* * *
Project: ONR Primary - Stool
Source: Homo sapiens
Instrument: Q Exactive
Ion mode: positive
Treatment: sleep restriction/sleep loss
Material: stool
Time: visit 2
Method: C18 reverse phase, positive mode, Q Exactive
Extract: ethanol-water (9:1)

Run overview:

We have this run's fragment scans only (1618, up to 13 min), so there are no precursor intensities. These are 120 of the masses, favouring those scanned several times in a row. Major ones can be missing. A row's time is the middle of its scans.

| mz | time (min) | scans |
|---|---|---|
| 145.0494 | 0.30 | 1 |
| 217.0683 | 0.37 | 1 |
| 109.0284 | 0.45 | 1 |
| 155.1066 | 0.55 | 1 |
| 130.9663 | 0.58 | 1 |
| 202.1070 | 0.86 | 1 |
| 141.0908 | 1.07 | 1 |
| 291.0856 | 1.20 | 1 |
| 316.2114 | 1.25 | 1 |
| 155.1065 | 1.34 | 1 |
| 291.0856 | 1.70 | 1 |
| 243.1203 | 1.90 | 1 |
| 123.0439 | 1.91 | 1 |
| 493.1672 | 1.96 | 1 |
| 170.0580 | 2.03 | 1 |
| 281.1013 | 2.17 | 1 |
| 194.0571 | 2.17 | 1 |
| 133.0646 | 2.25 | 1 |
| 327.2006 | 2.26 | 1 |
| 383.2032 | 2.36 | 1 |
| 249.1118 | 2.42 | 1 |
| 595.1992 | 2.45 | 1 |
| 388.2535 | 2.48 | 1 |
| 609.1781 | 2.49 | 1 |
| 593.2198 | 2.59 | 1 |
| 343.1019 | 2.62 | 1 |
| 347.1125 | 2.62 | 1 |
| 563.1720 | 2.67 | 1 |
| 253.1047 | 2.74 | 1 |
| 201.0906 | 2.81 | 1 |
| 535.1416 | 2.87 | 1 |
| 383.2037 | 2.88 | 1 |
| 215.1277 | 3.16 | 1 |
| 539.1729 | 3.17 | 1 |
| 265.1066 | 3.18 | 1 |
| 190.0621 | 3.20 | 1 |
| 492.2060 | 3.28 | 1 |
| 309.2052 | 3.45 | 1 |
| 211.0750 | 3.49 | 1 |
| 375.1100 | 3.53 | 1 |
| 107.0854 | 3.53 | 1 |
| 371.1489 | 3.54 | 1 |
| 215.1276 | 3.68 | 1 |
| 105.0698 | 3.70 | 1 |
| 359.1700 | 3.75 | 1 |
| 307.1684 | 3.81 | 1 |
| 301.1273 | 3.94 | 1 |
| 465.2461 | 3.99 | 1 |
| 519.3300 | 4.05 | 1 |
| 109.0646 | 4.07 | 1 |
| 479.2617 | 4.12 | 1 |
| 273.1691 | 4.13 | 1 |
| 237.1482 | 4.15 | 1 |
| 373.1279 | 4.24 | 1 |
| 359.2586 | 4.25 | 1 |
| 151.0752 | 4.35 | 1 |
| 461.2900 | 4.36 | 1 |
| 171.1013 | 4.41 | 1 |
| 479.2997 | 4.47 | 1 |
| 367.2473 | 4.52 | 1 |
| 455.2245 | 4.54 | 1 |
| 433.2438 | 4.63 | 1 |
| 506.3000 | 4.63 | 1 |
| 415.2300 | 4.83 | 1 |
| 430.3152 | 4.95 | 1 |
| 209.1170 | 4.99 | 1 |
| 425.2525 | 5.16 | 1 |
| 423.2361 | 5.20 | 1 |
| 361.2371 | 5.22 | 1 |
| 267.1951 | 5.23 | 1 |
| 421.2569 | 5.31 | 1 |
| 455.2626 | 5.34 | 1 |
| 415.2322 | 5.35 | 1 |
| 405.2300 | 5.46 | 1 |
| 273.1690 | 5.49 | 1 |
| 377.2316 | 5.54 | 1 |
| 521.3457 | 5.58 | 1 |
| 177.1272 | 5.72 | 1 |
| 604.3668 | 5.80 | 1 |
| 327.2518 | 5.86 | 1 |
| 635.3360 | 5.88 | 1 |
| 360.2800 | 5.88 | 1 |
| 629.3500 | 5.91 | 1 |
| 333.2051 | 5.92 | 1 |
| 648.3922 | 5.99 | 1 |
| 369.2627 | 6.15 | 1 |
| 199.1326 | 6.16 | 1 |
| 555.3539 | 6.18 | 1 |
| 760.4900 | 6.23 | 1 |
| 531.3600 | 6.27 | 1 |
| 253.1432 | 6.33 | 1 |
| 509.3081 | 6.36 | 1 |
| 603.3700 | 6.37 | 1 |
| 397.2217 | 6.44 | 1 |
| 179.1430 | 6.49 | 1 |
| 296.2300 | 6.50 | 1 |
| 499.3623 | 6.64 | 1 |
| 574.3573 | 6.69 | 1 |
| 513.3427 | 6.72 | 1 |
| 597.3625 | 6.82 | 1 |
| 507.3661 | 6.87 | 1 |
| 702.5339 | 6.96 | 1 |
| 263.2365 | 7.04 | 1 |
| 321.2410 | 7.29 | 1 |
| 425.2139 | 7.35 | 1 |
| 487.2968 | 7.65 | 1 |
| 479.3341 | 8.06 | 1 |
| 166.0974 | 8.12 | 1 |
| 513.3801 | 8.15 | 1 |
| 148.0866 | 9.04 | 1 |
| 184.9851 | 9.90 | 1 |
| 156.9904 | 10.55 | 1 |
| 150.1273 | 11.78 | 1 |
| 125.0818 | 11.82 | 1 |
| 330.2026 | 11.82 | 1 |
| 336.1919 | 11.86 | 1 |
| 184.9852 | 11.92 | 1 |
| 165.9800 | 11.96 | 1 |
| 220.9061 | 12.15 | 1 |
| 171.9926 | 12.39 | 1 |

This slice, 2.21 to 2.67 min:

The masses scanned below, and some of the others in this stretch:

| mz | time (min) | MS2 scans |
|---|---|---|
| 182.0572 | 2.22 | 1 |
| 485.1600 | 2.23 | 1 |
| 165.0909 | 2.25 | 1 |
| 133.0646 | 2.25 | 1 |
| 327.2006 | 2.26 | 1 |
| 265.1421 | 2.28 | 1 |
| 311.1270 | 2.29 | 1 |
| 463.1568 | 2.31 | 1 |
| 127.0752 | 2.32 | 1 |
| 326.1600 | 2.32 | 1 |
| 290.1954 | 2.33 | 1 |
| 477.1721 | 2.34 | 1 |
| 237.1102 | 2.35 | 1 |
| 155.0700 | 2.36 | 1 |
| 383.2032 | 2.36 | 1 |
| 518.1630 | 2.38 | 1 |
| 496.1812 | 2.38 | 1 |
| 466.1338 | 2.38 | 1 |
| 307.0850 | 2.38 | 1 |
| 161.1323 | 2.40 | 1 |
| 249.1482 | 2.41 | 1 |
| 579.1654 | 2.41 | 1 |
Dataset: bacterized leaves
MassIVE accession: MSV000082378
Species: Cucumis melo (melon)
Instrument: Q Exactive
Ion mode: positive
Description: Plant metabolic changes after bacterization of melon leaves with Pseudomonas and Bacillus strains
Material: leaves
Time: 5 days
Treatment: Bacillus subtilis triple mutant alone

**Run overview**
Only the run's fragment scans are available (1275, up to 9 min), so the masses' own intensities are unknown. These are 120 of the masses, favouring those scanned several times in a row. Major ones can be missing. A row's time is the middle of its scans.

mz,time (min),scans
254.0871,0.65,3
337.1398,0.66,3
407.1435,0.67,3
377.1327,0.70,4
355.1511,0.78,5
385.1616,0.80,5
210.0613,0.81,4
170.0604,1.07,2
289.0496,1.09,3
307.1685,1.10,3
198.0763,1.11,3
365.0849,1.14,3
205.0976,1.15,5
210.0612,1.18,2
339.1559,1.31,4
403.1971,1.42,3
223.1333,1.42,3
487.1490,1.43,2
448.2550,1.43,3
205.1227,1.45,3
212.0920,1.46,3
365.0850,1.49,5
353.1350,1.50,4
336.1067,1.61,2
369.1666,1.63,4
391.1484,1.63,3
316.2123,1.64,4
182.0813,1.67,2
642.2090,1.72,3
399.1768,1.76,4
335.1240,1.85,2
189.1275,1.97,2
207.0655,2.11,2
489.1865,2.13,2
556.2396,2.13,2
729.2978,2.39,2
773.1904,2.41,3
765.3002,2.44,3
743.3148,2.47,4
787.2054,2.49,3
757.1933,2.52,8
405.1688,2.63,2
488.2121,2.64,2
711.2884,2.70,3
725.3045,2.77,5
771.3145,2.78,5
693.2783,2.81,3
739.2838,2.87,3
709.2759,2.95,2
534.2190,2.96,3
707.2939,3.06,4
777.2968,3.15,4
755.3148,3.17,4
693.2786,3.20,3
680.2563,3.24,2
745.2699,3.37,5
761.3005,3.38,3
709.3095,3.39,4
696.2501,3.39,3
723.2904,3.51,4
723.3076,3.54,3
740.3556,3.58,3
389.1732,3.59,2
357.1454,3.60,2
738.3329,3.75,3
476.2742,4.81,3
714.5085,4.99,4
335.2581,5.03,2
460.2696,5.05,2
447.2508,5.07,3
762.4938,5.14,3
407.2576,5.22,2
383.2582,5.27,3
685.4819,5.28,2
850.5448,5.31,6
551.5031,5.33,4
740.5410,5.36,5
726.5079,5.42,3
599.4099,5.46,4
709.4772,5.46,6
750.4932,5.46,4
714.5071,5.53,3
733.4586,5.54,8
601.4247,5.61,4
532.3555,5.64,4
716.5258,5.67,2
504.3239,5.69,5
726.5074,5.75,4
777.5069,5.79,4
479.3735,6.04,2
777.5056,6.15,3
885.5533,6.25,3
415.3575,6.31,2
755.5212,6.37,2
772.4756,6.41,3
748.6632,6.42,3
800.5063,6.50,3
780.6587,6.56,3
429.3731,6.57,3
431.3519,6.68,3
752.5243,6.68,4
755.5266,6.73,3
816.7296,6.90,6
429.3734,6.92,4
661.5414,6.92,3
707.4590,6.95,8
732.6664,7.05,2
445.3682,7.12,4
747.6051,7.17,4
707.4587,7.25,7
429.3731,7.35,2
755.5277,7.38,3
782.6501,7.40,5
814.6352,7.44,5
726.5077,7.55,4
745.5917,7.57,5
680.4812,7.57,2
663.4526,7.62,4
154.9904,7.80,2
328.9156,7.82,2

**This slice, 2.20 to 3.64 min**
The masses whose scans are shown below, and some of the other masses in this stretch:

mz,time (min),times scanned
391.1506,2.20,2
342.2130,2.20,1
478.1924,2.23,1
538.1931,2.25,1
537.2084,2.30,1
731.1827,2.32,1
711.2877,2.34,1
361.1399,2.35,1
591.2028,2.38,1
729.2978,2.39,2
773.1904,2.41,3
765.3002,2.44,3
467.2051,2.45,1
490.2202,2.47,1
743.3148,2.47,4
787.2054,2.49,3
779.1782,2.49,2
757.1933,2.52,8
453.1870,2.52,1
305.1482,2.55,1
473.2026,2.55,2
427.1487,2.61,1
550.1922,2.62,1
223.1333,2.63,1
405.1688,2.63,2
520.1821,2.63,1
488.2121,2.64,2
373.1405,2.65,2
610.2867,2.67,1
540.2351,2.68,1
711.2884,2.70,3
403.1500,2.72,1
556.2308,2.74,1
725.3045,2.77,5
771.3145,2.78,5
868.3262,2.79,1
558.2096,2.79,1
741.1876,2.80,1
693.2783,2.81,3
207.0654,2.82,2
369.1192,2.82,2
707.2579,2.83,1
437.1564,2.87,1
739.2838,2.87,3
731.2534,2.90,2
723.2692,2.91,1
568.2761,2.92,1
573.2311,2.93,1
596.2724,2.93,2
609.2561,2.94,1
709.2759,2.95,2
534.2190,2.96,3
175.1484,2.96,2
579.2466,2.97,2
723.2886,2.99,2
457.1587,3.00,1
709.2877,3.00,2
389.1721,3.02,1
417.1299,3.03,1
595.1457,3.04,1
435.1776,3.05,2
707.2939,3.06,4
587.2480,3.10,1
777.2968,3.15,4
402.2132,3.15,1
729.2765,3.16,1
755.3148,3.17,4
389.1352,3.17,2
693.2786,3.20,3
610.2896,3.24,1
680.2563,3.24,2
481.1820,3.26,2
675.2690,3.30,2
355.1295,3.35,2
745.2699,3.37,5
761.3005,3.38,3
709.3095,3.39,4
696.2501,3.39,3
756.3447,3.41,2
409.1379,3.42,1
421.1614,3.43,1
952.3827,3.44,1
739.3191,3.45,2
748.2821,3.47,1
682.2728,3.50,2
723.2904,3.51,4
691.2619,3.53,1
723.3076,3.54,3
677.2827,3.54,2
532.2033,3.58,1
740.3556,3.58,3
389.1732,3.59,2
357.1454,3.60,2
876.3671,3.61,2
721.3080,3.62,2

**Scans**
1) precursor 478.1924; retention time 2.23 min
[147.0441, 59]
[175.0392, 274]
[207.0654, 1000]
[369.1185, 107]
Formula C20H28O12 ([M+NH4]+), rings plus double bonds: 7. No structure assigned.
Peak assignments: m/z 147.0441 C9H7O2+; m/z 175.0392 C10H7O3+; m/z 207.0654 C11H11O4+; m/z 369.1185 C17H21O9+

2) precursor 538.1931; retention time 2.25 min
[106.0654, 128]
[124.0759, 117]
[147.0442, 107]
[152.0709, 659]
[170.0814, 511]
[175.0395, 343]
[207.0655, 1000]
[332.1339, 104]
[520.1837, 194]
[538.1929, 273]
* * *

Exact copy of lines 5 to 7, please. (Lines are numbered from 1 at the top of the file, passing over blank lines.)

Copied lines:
Treatment: sleep restriction/sleep loss
Material: stool
Time: visit 2